Damn, girl! The last time I was in the dating game, it was common to split the tab. It was only the older, wealthier men who you knew with confidence were buying dinner. Either that, or I was just too dumb or too feminist. (And, no, I don’t believe they are the same thing.)

At this point in my life, I’ve developed an appreciation for receiving male attention in many of its forms, including gifts, meals, etc. In other words, it’s pretty unlikely that I’m going to pull out my wallet on the first couple of dates. Still, I’m not sure how that conversation goes…

He:  “So, wanna go out for a drink sometime?”

She:  “Sure, if you’re willing to pay for my babysitter.”

Which brings me back to my point:  If we get what we expect, then I’m okay with expecting a lot. I’m a successful woman; I deserve a successful mate. But I have yet to master the language of high expectations — i.e. the language of asking or negotiating for something I know I can provide for myself.

My friend puts it this way:  “We pay for the manicure, pedicure, brow wax, facial, we get made up and do our hair — look at the investment of time and money we’ll put into looking and feeling good for a date! And all he’s gotta do is pay for dinner and a movie?! No. I let him know that if he wants to go out with me, this is part of it. Maybe on the second and third dates, I’ll split the cost of the sitter and, if I like the guy after that, I may leave my children with my mom or sister. But my reality is that I have children, and he might as well understand that now.”

This woman has set the bar high. I can respect that. There are some dating experts out there who might refer to this as “Degree of Difficulty,” as in, a woman should have a high DoD in order to attract a guy who is willing to work hard to make her happy.

In any case, if she can rock it, I’m gonna learn to rock it, too!


reflections on the one-year milestone

My ex moved out a year ago today.

Thinking about that still hurts my heart just a little. There’s a tender spot as I reflect on the heartache and pain I suffered (and just as likely caused for another) in my marriage, as well as the failure to provide my children what I believed was so important to give them — a solid, secure and loving family environment.

(As I write this, Dusty Springfield has rotated into my iTunes playlist with I Just Don’t Know What To Do With Myself. Would you call that ironic?)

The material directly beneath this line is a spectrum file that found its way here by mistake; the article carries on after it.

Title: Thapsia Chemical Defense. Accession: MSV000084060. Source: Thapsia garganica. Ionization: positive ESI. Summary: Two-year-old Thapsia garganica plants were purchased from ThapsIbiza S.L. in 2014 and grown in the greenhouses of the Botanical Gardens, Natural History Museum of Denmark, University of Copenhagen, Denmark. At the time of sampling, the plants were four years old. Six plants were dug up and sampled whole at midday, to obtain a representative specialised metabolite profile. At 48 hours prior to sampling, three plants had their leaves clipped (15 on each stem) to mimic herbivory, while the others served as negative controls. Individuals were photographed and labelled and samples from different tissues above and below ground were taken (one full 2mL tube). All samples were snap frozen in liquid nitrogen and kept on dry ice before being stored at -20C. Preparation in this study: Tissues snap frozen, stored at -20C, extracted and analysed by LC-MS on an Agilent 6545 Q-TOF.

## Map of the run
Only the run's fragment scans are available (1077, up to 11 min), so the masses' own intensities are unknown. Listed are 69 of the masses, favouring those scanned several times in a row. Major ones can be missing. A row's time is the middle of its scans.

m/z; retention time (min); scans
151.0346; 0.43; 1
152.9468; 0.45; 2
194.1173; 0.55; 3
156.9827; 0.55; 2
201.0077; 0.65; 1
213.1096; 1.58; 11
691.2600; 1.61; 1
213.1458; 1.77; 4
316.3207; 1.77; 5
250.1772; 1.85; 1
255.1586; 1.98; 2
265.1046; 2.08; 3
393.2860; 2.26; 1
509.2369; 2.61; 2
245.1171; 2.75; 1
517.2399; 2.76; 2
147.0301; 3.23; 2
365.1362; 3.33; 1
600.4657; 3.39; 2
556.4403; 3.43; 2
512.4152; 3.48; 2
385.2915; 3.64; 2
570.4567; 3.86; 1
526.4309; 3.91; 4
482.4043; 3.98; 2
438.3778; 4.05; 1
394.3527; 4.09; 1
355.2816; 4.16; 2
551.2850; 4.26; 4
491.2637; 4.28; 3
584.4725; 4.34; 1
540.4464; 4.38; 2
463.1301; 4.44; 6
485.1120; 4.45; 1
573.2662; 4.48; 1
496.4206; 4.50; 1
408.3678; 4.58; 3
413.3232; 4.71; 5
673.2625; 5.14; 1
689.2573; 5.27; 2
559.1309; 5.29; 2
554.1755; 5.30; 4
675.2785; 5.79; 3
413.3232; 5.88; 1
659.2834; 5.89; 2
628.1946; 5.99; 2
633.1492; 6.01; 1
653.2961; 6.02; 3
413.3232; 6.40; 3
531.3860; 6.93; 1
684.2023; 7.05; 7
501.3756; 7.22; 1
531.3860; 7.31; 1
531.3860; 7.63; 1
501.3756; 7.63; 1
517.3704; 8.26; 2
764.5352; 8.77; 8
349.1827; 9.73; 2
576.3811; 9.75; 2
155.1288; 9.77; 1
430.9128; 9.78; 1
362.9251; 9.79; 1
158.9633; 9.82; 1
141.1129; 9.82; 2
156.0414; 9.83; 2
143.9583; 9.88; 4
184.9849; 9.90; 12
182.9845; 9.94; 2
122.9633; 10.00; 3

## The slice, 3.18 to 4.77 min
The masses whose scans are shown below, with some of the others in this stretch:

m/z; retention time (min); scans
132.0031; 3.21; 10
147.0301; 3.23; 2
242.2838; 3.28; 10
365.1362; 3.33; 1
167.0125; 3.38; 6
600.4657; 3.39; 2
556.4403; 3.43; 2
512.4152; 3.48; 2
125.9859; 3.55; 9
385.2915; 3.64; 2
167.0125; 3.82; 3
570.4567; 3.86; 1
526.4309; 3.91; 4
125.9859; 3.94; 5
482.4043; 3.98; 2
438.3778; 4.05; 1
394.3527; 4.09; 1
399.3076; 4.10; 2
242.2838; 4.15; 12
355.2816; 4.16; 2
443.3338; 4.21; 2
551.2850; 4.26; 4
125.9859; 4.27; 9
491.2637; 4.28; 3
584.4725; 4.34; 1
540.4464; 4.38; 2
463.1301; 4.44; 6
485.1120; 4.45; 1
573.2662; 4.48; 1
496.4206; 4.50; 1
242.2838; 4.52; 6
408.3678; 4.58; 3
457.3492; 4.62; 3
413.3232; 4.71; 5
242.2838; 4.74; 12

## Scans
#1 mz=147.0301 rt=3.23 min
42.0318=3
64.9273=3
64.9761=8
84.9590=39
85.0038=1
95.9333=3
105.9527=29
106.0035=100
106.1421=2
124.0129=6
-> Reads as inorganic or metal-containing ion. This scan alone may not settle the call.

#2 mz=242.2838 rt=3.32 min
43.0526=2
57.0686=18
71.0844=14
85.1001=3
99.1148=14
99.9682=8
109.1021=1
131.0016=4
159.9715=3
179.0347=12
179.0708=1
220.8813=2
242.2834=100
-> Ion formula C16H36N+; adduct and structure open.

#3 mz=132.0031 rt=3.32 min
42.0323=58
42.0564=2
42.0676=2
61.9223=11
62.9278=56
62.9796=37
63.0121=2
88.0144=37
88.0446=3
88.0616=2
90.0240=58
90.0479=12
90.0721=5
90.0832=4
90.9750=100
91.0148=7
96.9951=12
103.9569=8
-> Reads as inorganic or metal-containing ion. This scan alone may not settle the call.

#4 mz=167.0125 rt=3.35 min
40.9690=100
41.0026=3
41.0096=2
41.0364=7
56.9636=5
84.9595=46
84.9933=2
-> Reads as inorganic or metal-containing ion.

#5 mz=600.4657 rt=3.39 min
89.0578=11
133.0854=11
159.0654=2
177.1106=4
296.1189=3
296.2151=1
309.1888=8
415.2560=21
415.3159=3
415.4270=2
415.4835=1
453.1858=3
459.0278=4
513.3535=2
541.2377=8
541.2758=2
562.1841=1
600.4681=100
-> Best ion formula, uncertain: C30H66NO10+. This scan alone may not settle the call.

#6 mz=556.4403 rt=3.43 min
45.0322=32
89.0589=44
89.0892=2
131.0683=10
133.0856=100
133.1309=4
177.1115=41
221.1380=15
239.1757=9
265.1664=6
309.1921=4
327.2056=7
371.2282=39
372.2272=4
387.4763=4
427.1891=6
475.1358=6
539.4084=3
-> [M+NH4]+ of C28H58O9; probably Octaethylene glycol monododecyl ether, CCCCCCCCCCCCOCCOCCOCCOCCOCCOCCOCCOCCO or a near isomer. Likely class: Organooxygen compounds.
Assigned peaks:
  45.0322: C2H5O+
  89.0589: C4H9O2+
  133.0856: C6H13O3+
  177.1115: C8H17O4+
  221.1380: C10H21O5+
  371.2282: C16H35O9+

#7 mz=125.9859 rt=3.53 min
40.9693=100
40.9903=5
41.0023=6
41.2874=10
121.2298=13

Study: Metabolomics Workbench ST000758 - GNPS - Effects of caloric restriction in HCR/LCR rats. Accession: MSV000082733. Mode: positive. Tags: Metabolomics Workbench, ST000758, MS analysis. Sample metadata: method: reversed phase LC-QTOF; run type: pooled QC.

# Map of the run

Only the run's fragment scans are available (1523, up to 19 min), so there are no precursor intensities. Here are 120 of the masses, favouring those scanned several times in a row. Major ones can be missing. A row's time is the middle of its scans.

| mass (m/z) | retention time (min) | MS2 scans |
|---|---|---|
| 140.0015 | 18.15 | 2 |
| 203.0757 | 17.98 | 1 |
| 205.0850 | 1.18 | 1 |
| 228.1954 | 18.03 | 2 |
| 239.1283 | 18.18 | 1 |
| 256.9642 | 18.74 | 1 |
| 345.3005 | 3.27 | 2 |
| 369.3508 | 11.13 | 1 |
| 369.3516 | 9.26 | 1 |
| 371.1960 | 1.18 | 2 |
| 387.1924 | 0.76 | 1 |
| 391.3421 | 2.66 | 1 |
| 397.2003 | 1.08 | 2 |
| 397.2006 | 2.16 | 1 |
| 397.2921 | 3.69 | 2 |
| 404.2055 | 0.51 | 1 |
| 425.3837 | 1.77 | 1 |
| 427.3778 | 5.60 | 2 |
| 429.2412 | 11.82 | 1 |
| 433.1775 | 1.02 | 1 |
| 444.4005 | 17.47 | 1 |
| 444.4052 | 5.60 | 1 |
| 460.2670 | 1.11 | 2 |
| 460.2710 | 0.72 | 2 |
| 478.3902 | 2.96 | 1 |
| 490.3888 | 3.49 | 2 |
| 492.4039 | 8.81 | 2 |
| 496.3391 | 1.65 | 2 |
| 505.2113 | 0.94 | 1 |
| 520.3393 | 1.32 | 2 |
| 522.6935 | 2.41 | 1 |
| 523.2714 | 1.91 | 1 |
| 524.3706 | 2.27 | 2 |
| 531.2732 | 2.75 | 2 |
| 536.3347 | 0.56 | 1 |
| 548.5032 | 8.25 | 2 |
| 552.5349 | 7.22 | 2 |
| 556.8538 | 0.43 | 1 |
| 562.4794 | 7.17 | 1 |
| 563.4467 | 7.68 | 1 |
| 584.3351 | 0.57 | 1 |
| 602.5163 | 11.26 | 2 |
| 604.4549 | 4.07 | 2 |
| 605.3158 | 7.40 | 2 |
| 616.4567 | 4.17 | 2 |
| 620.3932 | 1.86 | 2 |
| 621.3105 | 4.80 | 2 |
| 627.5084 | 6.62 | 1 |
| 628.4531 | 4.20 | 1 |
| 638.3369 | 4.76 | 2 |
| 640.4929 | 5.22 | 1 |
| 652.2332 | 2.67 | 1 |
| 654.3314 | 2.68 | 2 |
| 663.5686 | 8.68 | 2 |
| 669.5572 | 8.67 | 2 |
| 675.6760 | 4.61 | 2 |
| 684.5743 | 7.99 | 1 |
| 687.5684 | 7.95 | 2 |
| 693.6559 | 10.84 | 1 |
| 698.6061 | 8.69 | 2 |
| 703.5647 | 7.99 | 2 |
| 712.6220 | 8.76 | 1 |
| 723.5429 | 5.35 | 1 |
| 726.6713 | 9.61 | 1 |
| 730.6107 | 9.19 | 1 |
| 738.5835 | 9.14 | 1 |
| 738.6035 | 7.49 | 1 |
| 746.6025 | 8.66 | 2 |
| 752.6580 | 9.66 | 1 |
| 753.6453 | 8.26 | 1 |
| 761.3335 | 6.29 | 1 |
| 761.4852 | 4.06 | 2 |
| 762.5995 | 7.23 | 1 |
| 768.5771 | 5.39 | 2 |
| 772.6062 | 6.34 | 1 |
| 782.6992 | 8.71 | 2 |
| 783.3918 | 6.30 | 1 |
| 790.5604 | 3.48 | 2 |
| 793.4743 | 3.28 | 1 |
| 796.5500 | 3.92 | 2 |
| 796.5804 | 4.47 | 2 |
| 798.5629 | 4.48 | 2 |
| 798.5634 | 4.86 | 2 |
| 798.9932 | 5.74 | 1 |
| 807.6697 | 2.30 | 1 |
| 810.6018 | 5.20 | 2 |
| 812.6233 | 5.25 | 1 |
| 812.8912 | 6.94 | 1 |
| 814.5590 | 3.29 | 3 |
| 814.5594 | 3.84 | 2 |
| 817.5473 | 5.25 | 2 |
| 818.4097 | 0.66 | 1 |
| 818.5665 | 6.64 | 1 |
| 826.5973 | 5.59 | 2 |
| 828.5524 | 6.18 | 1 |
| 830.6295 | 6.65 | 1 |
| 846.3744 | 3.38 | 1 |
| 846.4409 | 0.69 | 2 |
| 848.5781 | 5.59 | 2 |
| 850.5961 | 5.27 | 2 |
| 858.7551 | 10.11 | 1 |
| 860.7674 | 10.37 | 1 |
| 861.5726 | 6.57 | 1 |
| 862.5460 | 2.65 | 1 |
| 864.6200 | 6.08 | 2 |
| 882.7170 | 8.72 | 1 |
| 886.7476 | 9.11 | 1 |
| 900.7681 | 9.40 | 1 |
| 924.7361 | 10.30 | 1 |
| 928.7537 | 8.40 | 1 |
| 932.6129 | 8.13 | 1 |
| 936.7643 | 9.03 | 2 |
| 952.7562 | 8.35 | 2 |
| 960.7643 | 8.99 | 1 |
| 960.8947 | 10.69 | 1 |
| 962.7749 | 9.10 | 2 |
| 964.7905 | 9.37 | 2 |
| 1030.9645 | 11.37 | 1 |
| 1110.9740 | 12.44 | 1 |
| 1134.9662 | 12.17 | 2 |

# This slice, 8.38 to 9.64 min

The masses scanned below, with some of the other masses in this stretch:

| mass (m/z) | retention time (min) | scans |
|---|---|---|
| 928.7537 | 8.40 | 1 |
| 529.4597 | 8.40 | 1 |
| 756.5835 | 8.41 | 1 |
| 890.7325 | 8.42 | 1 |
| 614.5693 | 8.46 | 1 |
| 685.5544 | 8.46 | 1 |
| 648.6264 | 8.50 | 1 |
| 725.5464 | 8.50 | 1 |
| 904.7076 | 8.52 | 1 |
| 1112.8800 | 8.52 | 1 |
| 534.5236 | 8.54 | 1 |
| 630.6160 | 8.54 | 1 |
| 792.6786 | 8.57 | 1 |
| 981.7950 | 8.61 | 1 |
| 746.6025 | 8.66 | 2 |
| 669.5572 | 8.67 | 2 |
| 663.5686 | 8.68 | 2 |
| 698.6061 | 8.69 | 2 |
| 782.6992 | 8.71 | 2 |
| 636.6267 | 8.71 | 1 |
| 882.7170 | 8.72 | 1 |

The melancholy in reflecting on this stems from two sources:  First, that I loved so much and so deeply and yet didn’t know how to love, as surely causing pain to object of my love as he did to me. Second, that I chose so poorly in the first place. It’s difficult to accept that I knew so little about myself or was blind to so many signs that I picked a partner who would draw out so much pain and anger, forcing me to deal with them and grow (while he simply pointed fingers). I can’t help but believe there had to have been a kinder, gentler way to learn these lessons.

(And now Joan Armatrading’s Willow — “I said I’m strong, straight, willing to be your shelter in the storm…”)

I still remember the first day of it being just us:  my two elementary-school-age children and me. I explained to them that, without Daddy here every day to do things for them, they would have to help out by making their own school lunches, among other things. I assured them I would step in to help when needed, and that we were all capable and would be fine taking responsibility for ourselves and helping each other.

This is when my son teared up, “I don’t know if I can do it, Mommy.” He is a tender-hearted young soul, and so generous with his empathy and feelings! He continued to stress through the evening and even as I tucked him in to bed. My daughter, on the other hand, was excited about being given more independence and responsibility.

The next morning, everyone got up just a little earlier and pushed through the morning tasks of dressing, eating breakfast, making lunch, etc. just a little more diligently. We all got out the door on time, successfully. My favorite moment was at the end of the day when my son remarked, “Mommy, I guess I didn’t even need to worry.”

These past twelve months have also brought a number of lessons and much growth. I recall feeling that taking out the trash and recycling wasn’t really adding to my workload. And I also remember discovering other areas where my ex picked up more slack than I ever realized or gave him credit for. It hasn’t always been easy, and there have been plenty of hiccups along the way — my ex appears to be declining to communicate with me right now, as an example. Yet I can’t help feeling that we’ve come a long way.

My children have gained patience, self-reliance, a greater understanding that their parents are merely human and the capacity to be more helpful and responsible than I might have thought possible for their ages. (And still I work to balance this with their need for innocence.)

As for me, I am gaining confidence in making the choices and life decisions that nurture me. I am seeing more clearly what happens when I neglect to do important things that I’d prefer to ignore (the banking, taxes and money management, for instance). I am growing stronger, more clear and determined in my life path. And I am learning how empowering it is to commit to my own happiness, even if it requires making choices that once seemed impossible.